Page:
Police Department Modernizes Policing with ArcGIS Enterprise
The St. Petersburg Police Department fights crime and provides public safety services for the city of St. Petersburg along the Florida gulf coast. The Information and Technology Services (ITS) team includes a GIS specialist, a systems analyst and a data specialist, along with a team of five analysts in the Intelligence-Led Policing (ILP) Unit supervised by Dr. Richard Ferner, Jr. In collaboration, these teams administer the ArcGIS platform and create maps and dashboards used by more than 560 officers, detectives, and supervisors in the department to make data-driven decisions. The ITS Unit manages the ArcGIS Enterprise portal and all associated products; while the ILP Unit is a data-driven center that provides support to tactical, strategic, and operational initiatives. Through innovative use of Esri technology, the department has modernized and improved its policing methods.
For years, the police department relied on text-based information. Crime metrics were collected in spreadsheets, with information coming from paper reports. “Everything was text based,” said Frank Ullven, Systems Analyst in the ITS Unit. “We didn't have any maps; it was all street names and addresses.” Ullven remembers how police officers had to read addresses in columns to figure out where incidents were occurring. Matching crime to addresses was difficult without visual representation especially when new streets were added or street names were changed. “Officers don’t have to memorize all that, like this used to be 2nd Street South, but now it’s University Way South.”
St. Petersburg Police Department
Overwhelming volume of text-based information collected in spreadsheets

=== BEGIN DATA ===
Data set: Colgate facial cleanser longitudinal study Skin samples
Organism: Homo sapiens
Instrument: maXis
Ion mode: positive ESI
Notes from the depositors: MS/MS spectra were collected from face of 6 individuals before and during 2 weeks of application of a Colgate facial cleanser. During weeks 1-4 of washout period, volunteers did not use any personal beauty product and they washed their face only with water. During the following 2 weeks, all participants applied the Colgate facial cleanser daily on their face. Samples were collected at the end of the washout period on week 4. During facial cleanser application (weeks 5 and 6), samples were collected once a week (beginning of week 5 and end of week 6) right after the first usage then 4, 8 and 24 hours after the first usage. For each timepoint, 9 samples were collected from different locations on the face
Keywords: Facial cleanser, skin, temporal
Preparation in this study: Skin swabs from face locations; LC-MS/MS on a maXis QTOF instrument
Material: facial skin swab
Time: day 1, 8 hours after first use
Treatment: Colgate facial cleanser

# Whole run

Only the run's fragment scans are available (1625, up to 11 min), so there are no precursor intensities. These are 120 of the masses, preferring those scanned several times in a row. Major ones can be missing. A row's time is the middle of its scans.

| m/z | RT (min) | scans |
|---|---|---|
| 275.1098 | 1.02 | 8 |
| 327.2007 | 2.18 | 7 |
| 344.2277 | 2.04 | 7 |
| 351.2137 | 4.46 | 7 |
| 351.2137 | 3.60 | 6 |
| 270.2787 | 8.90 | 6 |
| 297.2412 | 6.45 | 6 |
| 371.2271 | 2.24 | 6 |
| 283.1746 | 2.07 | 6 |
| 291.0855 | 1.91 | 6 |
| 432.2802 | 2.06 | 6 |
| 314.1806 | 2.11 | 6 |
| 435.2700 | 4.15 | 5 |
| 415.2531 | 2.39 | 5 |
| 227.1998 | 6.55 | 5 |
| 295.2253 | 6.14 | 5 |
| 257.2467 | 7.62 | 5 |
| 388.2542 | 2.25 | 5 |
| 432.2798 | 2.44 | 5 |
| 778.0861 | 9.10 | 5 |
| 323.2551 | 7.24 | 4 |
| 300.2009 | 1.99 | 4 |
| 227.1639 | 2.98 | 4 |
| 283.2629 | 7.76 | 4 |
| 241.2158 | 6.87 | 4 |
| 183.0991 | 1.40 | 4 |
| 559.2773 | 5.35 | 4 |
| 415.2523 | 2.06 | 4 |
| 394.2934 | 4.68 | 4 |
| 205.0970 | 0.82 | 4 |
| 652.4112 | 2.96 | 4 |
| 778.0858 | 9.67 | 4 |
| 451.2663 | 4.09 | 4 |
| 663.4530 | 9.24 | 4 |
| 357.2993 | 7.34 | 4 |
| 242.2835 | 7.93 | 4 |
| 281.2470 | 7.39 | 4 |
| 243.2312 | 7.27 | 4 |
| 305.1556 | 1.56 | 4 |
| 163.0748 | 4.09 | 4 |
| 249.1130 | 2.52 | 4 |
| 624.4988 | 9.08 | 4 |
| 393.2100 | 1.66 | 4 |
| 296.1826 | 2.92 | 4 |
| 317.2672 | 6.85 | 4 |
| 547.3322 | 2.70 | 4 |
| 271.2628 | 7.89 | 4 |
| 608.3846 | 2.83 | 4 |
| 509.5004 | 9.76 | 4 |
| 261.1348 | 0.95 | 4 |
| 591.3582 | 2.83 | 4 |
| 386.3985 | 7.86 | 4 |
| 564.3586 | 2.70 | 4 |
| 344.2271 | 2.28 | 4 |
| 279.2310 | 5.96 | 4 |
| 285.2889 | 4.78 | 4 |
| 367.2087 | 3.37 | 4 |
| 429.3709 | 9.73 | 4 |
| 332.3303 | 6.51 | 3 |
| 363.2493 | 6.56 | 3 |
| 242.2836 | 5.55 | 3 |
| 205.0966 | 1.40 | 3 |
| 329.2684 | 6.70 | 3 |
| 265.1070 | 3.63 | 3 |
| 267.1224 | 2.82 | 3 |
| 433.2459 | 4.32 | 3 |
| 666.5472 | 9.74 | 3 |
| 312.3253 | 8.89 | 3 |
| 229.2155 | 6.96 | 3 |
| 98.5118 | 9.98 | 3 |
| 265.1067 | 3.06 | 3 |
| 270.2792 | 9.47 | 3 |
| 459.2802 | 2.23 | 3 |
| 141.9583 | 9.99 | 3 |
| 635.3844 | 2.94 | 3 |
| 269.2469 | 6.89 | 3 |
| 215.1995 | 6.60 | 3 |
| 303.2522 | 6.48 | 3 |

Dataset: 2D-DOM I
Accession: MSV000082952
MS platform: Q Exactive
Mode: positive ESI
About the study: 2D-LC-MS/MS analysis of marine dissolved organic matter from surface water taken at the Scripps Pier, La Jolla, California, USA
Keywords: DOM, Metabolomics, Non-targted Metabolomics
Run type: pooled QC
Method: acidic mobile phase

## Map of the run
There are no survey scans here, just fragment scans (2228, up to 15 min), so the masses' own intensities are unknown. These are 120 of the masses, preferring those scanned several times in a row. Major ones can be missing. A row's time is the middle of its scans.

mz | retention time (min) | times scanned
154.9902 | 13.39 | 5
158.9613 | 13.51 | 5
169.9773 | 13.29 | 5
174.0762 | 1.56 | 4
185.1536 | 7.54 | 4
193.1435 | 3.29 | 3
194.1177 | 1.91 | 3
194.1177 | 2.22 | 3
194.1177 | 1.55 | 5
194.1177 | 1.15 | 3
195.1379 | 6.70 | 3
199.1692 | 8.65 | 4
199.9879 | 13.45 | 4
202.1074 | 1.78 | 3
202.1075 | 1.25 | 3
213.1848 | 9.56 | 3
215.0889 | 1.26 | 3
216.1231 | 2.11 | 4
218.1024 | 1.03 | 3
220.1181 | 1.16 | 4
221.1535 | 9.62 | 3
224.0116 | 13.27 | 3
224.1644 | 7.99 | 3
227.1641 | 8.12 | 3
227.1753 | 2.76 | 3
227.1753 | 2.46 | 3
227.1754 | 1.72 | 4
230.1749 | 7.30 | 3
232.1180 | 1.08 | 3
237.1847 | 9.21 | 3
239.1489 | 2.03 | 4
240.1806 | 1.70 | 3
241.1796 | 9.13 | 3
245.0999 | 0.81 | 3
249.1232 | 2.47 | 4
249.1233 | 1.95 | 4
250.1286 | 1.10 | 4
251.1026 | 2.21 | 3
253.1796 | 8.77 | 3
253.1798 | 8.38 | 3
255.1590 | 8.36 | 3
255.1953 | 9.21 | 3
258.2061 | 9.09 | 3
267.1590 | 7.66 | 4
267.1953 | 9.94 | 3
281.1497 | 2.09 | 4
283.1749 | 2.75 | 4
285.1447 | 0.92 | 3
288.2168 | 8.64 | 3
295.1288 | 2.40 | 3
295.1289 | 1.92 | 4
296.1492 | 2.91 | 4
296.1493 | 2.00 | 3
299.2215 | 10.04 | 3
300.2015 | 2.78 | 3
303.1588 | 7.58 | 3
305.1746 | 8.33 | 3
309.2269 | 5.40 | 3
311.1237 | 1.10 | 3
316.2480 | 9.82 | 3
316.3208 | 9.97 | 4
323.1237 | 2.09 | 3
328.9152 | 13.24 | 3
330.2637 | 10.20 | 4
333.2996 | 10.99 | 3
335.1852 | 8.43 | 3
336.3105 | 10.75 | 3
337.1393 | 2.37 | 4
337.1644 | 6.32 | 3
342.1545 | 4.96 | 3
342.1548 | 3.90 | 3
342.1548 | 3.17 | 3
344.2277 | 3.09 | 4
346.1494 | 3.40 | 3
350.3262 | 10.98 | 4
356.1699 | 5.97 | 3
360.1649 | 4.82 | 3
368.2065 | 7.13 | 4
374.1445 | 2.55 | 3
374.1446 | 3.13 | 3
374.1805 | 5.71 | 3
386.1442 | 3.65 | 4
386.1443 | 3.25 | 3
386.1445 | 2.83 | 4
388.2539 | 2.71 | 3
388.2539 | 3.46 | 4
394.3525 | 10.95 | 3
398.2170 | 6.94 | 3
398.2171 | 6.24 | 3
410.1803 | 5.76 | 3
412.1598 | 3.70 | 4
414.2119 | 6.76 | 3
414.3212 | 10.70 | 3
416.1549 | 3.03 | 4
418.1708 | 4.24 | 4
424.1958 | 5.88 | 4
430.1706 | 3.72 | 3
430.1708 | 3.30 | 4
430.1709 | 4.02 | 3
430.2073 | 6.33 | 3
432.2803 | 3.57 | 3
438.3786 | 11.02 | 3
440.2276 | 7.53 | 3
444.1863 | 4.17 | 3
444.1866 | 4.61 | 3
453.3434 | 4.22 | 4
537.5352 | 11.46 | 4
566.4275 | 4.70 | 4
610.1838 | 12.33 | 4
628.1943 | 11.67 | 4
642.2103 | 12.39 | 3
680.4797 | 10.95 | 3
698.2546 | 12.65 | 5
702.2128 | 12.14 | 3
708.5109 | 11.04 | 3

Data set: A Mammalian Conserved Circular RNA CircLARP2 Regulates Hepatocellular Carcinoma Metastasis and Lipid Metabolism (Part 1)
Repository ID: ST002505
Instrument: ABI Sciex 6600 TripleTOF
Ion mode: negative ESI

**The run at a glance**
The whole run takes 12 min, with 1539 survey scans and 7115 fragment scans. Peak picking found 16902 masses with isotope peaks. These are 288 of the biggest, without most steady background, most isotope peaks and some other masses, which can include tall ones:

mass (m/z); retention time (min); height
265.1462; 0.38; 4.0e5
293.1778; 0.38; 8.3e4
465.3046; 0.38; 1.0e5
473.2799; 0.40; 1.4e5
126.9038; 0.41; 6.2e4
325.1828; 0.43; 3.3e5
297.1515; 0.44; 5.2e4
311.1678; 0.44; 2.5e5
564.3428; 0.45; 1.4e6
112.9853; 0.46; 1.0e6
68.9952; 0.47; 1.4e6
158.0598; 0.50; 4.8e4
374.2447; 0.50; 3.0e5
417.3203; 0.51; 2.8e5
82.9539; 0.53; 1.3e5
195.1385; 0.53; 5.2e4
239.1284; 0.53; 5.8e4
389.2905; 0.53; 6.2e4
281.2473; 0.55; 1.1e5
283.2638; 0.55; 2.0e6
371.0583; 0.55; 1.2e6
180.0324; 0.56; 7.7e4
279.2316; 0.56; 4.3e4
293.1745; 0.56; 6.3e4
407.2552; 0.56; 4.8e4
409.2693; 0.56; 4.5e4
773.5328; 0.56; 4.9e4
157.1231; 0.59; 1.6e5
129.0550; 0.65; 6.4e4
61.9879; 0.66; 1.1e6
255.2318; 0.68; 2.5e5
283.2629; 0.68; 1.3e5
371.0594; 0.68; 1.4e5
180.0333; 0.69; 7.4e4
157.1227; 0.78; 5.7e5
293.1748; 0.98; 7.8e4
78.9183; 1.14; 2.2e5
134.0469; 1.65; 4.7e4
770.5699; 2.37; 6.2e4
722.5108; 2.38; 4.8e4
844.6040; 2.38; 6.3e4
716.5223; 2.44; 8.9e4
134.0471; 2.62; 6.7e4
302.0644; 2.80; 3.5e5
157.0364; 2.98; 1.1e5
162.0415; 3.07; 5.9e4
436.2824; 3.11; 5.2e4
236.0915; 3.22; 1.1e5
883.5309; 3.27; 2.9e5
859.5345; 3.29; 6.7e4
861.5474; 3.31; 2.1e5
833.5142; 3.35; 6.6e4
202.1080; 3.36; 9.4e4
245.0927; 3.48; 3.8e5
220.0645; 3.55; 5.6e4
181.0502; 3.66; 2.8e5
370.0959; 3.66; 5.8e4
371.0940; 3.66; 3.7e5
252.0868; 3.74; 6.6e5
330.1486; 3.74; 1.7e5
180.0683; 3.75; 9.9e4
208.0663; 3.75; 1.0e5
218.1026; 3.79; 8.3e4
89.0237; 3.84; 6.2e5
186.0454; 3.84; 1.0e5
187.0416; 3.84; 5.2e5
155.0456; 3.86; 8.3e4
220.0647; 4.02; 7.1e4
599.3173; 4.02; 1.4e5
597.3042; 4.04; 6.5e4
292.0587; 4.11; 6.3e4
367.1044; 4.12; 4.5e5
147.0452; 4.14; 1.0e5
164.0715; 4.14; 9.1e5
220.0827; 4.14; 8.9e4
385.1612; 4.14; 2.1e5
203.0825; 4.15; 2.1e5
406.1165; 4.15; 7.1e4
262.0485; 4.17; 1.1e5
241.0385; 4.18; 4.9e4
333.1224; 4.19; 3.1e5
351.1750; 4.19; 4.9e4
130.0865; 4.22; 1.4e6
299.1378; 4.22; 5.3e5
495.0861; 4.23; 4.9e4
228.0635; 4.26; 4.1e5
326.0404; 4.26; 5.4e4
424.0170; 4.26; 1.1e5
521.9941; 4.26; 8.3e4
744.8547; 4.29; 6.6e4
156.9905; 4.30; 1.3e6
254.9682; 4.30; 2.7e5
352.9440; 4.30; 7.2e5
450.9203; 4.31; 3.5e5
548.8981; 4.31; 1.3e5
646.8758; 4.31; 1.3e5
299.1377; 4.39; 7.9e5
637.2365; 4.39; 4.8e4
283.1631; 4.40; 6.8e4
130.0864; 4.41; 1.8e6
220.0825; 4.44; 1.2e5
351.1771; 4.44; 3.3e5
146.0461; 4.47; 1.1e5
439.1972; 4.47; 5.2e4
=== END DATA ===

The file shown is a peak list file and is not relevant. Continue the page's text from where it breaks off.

ArcGIS Enterprise, ArcGIS Pro with Crime Analysis toolset, ArcGIS Insights, Operations Dashboard for ArcGIS, ArcGIS Web AppBuilder, Survey123 for ArcGIS, ArcGIS Monitor
Better policing with data-driven maps, dashboards, and analysis
Dr. Ferner, Supervisor of the ILP Unit, said that department stakeholders such as the Chief of Police and Command staff were overwhelmed by the sheer volume of information, which made it difficult to gain meaningful insights to make decisions and do their jobs efficiently.
Back then, the police department implemented an older technology which lacked flexibility to support custom, user-friendly visualizations, explained Dr. Ferner. “Those solutions did not promote robust and relevant visualizations. Users had little incentive to utilize those tools when deliberating on a course of action.” Possible actions include proactive patrol assignments or developing leads in identifying suspects.
Five years ago, the arrival of a new Chief of Police — Chief Anthony Holloway — marked the St. Petersburg Police Department’s transition to a data-driven organization. Chief Holloway advocated to adopt CompStat as a management model. CompStat, or Computer Statistics, is a policing method that relies on timely and accurate information to efficiently combat crime while improving police accountability.
The team realized they needed to move away from a desktop environment and find a way to deliver content in an interactive manner. “The minute I heard Esri developed an enterprise solution that could allow the user community to interact with the content we publish, I knew, unequivocally, that that was the solution we needed,” Dr. Ferner said.
In 2016, the department implemented ArcGIS Enterprise 10.5 and ArcGIS Pro, and kept pace with each upgrade, steadily adding products such as ArcGIS Insights, Operations Dashboard for ArcGIS, and more.
ArcGIS Enterprise was key in supporting the department’s need for a secure, behind-the-firewall enterprise platform that powered their data management and analysis needs, especially in the context of law enforcement data.
Ullven said: “There’s a level of comfort in knowing that it’s our data on our in-house system and not somewhere that we don’t have control over who sees it or what’s being accessed.”
Before ArcGIS Enterprise, analysts created static content that was distributed through email and posted to a file share and Microsoft SharePoint. Disparate tables, charts, and graphs did not tell the whole story and there was no way to customize dashboards to visualize data for a common operating picture.